Memorial Sloan Kettering researchers are relentlessly exploring every aspect of cancer — from basic investigations of cells and molecules to clinical trials of new treatments and population-wide studies of the disease. While our core mission is to translate this knowledge into new strategies to control cancer, many of our investigators are also making scientific progress against other diseases and conditions.

Below are some examples of discoveries and advances that recently were made in our laboratories and clinics, and featured in our blog, On Cancer.

and/or

390 News Items found

In The Lab

Ro Versus Musashi: How One Molecule Can Turn Cancer Cells Back to Normal

Researchers identify a compound that appears to eliminate tumor cells in a dish and in mice.

An illustration of a samurai and a crab.

In the Lab

Checkpoint Challenge: When Releasing Immune Cell Brakes Is Not Enough to Stop Cancer

Scientists have learned that cutting a T cell’s brakes can have unexpected consequences.

Immune cells surrounding a cancer cell

In The Lab

Computational “Hive Mind” Helps Scientists Solve an Enzyme’s Cryptic Movements

The breakthrough gives an unprecedented look at the varied and shifting poses of a protein in action.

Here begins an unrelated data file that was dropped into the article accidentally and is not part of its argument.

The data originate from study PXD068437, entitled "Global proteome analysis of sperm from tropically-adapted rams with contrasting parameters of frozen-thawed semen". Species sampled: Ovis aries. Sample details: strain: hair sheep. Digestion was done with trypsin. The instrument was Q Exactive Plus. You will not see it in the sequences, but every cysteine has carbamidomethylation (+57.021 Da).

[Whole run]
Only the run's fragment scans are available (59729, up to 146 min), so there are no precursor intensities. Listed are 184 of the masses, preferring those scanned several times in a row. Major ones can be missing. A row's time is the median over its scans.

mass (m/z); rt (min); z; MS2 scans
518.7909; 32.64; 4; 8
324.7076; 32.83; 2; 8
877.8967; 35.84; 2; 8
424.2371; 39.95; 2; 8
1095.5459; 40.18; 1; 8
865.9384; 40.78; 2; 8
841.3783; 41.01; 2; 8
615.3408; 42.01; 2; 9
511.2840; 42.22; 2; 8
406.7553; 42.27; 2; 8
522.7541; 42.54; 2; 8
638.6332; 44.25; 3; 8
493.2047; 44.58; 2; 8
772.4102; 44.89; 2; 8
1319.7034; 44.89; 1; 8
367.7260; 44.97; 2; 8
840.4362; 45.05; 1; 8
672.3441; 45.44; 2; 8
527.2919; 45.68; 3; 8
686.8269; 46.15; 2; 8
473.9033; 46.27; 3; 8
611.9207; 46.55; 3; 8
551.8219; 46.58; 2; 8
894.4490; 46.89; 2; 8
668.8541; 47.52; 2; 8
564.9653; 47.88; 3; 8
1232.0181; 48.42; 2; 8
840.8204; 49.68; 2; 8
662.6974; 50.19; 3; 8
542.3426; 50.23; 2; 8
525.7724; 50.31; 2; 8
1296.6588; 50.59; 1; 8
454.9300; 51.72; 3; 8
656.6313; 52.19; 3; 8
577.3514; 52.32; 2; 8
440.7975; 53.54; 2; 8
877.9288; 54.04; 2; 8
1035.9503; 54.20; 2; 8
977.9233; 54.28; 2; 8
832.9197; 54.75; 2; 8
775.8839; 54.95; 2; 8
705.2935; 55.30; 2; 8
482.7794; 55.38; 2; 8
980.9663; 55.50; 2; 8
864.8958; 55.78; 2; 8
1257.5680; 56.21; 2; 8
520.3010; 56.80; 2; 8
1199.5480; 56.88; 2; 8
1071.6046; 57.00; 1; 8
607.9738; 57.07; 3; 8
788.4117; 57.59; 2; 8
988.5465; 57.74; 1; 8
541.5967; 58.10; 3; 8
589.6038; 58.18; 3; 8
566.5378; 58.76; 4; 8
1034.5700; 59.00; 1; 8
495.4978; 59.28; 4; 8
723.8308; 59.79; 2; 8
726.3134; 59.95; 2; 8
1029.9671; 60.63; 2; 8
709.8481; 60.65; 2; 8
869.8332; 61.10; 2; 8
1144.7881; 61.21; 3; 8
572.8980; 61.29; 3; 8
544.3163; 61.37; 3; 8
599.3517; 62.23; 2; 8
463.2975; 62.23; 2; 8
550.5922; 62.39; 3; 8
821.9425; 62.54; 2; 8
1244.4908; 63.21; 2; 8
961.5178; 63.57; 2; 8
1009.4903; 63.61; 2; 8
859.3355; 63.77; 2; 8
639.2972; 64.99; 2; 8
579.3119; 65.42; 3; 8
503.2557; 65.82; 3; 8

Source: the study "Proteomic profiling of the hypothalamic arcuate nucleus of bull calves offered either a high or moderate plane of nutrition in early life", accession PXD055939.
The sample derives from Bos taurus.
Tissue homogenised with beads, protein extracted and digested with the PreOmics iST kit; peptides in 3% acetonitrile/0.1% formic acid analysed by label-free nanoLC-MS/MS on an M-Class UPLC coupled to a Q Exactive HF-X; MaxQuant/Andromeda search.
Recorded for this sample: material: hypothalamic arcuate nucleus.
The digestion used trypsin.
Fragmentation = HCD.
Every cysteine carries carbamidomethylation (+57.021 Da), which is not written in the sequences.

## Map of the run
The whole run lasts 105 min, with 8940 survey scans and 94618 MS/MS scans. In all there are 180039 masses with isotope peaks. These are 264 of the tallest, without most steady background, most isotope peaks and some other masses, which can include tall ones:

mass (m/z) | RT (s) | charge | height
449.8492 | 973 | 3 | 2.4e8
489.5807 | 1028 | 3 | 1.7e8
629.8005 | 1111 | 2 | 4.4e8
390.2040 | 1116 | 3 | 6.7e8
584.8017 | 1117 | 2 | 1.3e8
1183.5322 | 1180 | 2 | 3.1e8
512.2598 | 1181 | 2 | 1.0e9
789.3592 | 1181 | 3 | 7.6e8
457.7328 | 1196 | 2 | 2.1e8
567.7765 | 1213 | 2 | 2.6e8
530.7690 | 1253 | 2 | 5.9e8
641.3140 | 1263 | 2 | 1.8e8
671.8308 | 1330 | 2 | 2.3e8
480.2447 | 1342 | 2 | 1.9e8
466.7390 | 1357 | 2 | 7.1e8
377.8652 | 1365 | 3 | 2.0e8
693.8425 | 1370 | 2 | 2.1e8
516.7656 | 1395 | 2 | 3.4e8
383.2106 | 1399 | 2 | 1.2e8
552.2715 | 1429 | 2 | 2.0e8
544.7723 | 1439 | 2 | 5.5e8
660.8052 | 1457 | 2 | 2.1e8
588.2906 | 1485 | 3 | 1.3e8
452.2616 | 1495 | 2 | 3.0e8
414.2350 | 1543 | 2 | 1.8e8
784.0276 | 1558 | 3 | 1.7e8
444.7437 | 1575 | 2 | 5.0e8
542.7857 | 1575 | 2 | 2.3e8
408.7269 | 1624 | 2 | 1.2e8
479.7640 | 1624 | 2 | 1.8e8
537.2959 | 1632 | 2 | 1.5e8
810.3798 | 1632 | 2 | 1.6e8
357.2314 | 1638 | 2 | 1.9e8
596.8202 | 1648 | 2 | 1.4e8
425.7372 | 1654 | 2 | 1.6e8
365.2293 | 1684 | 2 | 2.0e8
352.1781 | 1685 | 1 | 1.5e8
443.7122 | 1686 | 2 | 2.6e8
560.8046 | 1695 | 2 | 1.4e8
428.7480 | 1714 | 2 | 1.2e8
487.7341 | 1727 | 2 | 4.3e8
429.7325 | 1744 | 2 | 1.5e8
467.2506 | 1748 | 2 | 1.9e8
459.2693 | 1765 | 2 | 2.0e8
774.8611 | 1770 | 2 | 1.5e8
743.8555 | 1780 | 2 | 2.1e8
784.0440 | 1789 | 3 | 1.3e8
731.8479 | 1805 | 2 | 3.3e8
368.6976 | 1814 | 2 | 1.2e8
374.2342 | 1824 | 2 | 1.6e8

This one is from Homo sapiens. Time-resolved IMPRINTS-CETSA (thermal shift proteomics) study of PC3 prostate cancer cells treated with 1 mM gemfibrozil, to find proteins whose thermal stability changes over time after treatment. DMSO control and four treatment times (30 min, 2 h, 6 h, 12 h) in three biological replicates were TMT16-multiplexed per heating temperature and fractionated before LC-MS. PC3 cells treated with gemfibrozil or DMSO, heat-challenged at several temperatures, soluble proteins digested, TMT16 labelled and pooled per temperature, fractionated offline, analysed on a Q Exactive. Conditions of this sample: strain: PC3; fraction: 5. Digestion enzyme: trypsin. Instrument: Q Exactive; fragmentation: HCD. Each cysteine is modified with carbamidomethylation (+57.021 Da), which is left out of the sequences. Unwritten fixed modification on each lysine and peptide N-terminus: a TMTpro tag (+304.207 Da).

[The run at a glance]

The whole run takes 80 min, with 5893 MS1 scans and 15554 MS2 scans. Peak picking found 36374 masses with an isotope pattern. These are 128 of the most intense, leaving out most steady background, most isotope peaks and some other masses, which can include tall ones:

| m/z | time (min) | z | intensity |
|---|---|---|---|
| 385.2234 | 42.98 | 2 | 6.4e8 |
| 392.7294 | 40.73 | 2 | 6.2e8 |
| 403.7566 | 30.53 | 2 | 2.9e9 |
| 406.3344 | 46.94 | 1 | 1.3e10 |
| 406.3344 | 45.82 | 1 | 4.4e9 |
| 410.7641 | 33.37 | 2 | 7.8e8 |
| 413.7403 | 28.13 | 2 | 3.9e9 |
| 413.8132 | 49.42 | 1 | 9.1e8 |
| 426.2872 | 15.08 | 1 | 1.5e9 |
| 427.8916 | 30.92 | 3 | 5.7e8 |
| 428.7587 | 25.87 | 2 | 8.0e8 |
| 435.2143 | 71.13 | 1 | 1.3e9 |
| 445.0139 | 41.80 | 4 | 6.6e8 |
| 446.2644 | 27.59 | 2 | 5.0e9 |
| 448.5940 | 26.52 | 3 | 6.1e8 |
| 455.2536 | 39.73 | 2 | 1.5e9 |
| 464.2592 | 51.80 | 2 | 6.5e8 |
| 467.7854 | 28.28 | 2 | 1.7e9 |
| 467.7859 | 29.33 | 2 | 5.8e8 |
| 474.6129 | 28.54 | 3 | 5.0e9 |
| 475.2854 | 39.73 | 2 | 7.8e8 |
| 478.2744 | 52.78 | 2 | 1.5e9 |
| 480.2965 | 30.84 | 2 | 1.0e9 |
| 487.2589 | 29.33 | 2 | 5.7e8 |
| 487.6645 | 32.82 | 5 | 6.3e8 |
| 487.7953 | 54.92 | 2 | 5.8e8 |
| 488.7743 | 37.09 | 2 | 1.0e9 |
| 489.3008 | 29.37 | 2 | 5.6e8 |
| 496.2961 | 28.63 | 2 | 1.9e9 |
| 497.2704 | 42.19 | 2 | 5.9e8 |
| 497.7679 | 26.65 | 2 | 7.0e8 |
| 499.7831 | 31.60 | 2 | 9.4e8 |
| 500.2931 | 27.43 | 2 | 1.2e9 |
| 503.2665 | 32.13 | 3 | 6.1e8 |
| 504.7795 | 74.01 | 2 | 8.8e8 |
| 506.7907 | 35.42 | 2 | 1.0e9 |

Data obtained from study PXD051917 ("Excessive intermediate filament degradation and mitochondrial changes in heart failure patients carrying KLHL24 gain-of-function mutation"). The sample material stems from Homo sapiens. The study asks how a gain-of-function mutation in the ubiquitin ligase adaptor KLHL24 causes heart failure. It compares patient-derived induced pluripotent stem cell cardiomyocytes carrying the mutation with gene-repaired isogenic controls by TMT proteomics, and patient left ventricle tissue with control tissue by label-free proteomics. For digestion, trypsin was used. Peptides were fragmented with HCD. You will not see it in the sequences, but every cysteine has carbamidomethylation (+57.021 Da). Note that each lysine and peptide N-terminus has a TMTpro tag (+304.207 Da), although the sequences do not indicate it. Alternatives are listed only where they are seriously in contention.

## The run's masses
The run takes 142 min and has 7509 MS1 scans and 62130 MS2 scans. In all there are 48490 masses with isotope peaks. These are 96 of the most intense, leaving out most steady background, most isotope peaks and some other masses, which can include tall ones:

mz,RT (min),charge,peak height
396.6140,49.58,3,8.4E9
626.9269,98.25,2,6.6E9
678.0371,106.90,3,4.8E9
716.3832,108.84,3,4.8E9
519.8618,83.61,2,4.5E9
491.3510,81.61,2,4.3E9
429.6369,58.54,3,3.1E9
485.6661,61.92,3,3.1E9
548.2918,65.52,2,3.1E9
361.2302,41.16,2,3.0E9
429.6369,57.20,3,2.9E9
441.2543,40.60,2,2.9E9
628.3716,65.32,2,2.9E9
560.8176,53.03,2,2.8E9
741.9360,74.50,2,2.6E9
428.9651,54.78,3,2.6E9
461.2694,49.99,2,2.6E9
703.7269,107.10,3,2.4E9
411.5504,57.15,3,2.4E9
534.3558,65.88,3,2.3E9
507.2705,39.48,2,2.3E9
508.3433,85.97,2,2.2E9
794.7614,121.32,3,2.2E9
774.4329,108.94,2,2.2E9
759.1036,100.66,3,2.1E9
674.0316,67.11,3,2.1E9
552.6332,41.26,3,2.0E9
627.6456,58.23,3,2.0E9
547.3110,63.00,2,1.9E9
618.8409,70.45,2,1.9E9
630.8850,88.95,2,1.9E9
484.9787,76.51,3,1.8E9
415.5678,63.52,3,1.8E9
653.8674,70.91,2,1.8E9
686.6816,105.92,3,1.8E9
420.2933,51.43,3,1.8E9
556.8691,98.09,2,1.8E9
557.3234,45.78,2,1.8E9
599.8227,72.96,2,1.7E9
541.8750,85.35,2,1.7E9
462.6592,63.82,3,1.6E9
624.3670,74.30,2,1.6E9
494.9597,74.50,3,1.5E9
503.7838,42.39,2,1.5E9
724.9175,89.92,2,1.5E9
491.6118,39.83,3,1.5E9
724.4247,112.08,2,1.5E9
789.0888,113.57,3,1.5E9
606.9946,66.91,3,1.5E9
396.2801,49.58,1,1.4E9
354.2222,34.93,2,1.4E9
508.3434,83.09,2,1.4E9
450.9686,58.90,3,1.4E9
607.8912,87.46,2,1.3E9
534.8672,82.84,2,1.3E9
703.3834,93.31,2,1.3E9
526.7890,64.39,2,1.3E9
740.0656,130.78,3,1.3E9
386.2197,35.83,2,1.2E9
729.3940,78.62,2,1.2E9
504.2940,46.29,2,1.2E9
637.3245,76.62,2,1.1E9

Two clusters of colored blobs with a diagram in the middle

Roundup

Highlights from ASCO 2019: Progress in Treating Cancer in Children

MSK Kids doctors report advances in treating pediatric cancers at the 2019 meeting of the American Society of Clinical Oncology.

Crowd shot at ASCO 2019

In The News

ASCO 2019: PARP Inhibitors Benefit People with Pancreatic Cancer Who Have a BRCA Mutation

Results from a large phase III clinical trial unveiled at this year’s ASCO meeting identify an effective targeted therapy for a subset of people with pancreatic cancer.

MSK medical oncologist Eileen O'Reilly with a patient

Q & A

What Can Be Learned from a Negative Clinical Trial? Findings from a Sarcoma Study at ASCO 2019

At the ASCO meeting in Chicago, MSK medical oncologist William Tap talked about disappointing results from a new sarcoma drug, which didn’t increase survival.

Medical oncologist William Tap

Feature

How Do Immune Cells Kill Their Prey?

When an immune cell faces a foe, it has more than chemical weapons at its disposal.

An illustration of an immune cell killing a cancer cell, and a snake attacking a mouse

Q & A

Why Do Germs Become Resistant to Antibiotics? An MSK Program Is Focused on Avoiding this Problem

Learn how MSK’s Antibiotic Management Program is leading the way in ensuring that antibiotics and other antimicrobial drugs are used responsibly.

Photo of many different types of pills

In The Lab

Scientists Home In On “Equation” for Muscle Cell Size

A new study in flies reveals a previously unknown type of cooperation at work in muscle cells.

Mutlinucleated muscle cells from flies

Finding

One Patient’s Exceptional Response Leads to a Surprising Discovery about Immunotherapy

MSK researchers learn that some cancers may respond to checkpoint inhibitor drugs because of changes called gene fusions.

Drawing of one human figure set apart from a group of others.